Eurozone inflation hit a record high in November at 4.9% year on year, still propelled by steadily rising energy prices, beyond analysts’ forecasts.
Eurostat had never recorded such an inflation figure since the start of its estimates, more than twenty years ago, according to a spokesperson contacted by AFP on Tuesday, after the publication of this first monthly estimate.
In October, the inflation rate in the 19 countries that adopted the single currency had already jumped to 4.1% year-on-year, the highest since July 2008.
The increase to 4.9% this month exceeded the expectations of analysts who expected an average of 4.5%.
This upward trend is expected to last for several more months, commented Jack Allen-Reynolds of Capital Economics, noting that the “core inflation“- excluding energy, food, alcohol and tobacco – hit a record 2.6%.
Since June, inflation has increased every month in the euro zone: it had reached 3% in August, still year-on-year, before climbing to 3.4% in September.
Once again, consumer prices were propelled by soaring energy costs.
“Energy is expected to experience the highest annual rate in November (+ 27.4%, compared to 23.7% in October)“, Eurostat said in a press release on Tuesday.
Among the other components of inflation in the euro zone are cited the services sector (2.7%, compared to 2.1% in October), that of industrial goods excluding energy (+ 2.4%, compared to 2, 0% in October) then food, alcohol and tobacco (2.2%, after 1.9% in October).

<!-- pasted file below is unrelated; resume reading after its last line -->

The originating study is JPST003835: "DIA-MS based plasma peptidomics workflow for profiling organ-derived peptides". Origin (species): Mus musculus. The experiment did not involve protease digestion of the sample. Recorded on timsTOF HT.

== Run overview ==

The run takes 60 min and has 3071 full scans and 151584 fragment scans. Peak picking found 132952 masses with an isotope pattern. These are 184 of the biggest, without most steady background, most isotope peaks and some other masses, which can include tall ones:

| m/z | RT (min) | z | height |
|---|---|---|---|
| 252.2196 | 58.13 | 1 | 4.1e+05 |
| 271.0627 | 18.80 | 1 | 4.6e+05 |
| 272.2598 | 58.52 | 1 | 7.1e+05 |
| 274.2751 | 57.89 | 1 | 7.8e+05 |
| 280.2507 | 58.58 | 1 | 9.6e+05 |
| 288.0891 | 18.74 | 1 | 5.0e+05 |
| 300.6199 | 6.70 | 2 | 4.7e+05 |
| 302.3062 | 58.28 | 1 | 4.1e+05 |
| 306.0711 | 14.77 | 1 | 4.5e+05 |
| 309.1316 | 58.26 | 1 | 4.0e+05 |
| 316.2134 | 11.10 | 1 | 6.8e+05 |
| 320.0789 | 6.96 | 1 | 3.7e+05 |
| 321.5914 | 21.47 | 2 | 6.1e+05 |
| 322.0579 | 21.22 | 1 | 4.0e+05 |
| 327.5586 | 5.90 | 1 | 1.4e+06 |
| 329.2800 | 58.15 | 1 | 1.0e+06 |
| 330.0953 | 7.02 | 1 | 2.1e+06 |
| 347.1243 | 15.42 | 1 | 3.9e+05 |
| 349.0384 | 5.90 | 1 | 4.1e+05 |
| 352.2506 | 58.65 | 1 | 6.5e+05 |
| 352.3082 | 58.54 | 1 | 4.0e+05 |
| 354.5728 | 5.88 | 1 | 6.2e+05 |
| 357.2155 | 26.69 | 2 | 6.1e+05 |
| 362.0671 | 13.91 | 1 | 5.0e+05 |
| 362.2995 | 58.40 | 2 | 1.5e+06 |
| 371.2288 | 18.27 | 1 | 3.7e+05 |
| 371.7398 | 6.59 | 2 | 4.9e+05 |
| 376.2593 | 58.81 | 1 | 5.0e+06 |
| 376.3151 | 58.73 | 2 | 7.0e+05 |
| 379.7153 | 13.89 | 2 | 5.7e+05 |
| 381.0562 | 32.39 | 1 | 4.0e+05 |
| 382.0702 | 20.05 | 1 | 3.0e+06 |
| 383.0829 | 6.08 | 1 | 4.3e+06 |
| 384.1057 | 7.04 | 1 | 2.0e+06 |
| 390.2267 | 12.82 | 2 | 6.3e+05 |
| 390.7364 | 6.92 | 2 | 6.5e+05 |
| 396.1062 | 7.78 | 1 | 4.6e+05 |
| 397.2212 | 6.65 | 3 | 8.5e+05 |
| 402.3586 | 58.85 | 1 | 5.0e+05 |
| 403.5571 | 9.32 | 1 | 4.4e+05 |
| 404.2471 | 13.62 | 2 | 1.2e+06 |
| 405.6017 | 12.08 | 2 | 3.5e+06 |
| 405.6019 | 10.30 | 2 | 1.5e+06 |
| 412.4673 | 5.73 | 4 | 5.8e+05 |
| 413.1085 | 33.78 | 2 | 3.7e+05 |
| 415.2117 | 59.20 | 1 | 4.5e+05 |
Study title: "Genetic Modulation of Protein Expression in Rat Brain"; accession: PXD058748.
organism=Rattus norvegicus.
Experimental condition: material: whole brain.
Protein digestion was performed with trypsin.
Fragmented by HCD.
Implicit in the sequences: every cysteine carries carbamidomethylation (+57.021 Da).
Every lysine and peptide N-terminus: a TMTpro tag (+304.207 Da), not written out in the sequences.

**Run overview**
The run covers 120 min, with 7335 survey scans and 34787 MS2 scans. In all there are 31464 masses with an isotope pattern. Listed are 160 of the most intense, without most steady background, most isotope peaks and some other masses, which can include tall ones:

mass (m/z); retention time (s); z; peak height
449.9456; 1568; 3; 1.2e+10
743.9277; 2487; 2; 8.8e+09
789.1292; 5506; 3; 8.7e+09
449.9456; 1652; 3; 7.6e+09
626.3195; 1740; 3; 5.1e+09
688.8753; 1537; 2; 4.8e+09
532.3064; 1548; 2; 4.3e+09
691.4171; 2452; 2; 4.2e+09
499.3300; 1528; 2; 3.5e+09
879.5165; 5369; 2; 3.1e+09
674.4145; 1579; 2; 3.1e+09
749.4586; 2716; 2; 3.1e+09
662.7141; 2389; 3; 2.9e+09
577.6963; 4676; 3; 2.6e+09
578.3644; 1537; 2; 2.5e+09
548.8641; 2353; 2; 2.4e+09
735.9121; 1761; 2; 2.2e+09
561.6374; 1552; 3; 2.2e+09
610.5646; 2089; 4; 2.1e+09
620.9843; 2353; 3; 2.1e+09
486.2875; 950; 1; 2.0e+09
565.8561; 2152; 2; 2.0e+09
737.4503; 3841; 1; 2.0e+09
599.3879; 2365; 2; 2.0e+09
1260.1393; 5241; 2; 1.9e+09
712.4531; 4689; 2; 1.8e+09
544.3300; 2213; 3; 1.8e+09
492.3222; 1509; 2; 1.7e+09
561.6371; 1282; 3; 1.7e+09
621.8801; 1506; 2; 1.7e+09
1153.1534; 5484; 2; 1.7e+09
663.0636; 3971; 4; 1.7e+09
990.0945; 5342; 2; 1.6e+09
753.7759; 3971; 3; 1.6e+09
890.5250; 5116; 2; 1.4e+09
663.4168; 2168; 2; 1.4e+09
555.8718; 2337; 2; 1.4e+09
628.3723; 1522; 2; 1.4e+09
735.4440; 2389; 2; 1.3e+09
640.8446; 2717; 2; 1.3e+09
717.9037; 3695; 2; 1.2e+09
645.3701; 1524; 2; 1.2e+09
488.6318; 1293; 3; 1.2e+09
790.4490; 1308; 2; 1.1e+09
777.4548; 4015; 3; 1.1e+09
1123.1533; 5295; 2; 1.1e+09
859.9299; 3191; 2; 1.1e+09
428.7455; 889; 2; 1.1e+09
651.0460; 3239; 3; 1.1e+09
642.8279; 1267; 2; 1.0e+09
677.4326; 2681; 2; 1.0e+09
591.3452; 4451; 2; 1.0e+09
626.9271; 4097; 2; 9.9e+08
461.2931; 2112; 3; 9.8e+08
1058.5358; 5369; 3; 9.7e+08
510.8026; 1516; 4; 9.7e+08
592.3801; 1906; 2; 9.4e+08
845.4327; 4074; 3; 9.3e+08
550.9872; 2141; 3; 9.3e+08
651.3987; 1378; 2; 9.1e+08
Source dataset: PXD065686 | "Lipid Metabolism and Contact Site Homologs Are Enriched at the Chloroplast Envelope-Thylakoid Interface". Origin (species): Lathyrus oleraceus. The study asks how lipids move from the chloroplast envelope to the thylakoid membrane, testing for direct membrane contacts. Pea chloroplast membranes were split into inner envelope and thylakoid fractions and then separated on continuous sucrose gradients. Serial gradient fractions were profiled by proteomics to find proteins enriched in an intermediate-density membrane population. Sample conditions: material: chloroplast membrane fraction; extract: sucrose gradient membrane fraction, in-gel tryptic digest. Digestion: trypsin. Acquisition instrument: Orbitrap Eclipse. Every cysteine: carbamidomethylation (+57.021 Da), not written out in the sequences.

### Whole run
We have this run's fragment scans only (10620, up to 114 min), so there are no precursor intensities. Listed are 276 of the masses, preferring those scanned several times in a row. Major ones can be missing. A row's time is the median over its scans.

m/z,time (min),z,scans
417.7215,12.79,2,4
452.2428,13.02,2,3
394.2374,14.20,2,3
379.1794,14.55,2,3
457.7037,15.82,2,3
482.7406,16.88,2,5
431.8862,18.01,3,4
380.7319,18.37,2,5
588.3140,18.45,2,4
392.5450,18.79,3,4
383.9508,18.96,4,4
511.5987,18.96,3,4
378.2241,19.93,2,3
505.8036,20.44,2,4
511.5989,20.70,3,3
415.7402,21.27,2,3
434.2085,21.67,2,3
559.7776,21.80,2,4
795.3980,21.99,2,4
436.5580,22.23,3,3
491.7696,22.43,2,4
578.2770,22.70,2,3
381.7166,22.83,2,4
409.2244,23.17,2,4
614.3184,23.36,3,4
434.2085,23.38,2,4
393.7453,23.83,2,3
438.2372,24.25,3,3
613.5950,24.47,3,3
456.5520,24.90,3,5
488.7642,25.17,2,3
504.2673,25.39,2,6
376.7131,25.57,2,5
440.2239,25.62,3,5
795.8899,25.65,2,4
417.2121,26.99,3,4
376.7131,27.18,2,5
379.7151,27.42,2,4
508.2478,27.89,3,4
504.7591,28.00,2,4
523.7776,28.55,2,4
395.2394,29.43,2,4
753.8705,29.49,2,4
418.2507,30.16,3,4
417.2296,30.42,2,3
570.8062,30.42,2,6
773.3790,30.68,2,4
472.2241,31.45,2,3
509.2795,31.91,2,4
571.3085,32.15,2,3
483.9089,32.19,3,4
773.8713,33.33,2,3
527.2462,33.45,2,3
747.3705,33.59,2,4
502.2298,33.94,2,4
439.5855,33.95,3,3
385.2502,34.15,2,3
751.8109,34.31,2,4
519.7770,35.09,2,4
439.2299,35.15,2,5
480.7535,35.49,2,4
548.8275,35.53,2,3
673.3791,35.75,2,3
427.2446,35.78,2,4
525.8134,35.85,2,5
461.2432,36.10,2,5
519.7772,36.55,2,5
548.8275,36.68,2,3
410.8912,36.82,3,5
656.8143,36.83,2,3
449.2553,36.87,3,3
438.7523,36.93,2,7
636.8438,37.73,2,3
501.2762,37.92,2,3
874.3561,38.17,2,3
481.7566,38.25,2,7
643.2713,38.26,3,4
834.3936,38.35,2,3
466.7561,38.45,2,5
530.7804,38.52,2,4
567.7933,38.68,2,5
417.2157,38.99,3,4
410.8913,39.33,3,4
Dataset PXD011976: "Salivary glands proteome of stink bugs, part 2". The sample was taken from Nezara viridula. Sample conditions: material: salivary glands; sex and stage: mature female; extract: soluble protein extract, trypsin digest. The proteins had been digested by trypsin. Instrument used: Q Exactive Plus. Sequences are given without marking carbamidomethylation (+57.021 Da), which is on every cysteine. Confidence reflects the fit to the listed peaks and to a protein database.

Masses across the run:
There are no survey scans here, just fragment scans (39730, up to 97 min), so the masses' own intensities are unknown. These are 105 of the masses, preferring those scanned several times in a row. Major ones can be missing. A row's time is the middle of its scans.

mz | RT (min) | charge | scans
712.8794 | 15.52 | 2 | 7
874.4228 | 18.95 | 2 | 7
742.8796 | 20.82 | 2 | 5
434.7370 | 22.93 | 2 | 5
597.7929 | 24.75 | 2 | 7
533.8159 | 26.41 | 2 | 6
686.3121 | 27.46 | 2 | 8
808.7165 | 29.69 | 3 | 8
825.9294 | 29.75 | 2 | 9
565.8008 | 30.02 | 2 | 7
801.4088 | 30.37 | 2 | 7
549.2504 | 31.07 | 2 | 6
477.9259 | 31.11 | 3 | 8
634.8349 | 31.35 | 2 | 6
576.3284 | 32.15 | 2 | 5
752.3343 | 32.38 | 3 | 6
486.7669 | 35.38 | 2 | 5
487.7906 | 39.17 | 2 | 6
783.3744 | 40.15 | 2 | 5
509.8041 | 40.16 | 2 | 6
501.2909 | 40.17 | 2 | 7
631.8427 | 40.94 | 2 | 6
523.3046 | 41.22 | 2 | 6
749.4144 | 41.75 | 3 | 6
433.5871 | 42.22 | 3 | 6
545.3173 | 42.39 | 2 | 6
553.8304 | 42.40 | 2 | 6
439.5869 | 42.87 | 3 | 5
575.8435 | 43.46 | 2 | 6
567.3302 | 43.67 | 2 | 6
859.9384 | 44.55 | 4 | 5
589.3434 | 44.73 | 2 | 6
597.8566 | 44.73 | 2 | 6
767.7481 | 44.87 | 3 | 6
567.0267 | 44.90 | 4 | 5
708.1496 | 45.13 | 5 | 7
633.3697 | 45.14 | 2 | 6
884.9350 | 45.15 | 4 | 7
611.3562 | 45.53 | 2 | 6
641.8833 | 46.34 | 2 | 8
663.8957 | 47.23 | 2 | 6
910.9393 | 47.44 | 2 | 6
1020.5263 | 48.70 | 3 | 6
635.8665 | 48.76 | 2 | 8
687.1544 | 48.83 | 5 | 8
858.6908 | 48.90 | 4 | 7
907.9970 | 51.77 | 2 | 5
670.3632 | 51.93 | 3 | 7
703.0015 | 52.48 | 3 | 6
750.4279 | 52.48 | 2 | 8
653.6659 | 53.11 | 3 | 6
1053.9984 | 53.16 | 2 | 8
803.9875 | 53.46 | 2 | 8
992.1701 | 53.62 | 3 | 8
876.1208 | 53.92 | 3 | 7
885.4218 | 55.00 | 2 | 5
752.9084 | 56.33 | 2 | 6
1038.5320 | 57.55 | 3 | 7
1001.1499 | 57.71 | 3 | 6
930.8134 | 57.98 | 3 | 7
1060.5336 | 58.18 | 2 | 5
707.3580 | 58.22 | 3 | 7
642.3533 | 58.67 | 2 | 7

– “Peak in November” –
In Germany, the euro zone’s largest economy, inflation peaked at more than 5% in November over one year (5.2% after 4.5% in October), according to thenational statistics office Destatis.
The harmonized price index, which serves as a benchmark at European level, posted an increase of 6% over one year, atomizing the European Central Bank’s (ECB) objective of inflation at 2% in the euro area. .
According to Eurostat figures, the inflation rate over one year, particularly high in the three Baltic countries (at 7.4% or above), is also higher than the euro area average in Belgium ( 7.1%), Spain (5.6%) and the Netherlands (5.6%). In France and Italy, it is posted, again for November, at 3.4% and 4.0% respectively.
“Looking ahead, the Omicron variant (of the coronavirus) is expected to have a mixed impact on inflation“, says Allen-Reynolds.
“Oil prices will fall, reducing energy inflation, but if the variant exacerbates global imbalances between supply and demand, goods inflation could be higher for longer“, added the economist.
The BCE, like other central banks, is currently facing a dilemma: how to contain accelerating inflation without stifling sluggish growth?
Its president Christine Lagarde hinted this weekend that the time for intervention had not yet come, even if the current surge in inflation is more durable than expected.
According to his explanations in a German newspaper, economic activity suffers from a “inflation largely driven by supply constraints and energy prices“, in other words areas where the ECB is powerless to act. These effects should fade next year, resulting in a further slowdown in prices.
In Germany, “the peak of inflation will be reached in November“, Isabel Schnabel, member of the ECB’s executive board, said on Monday.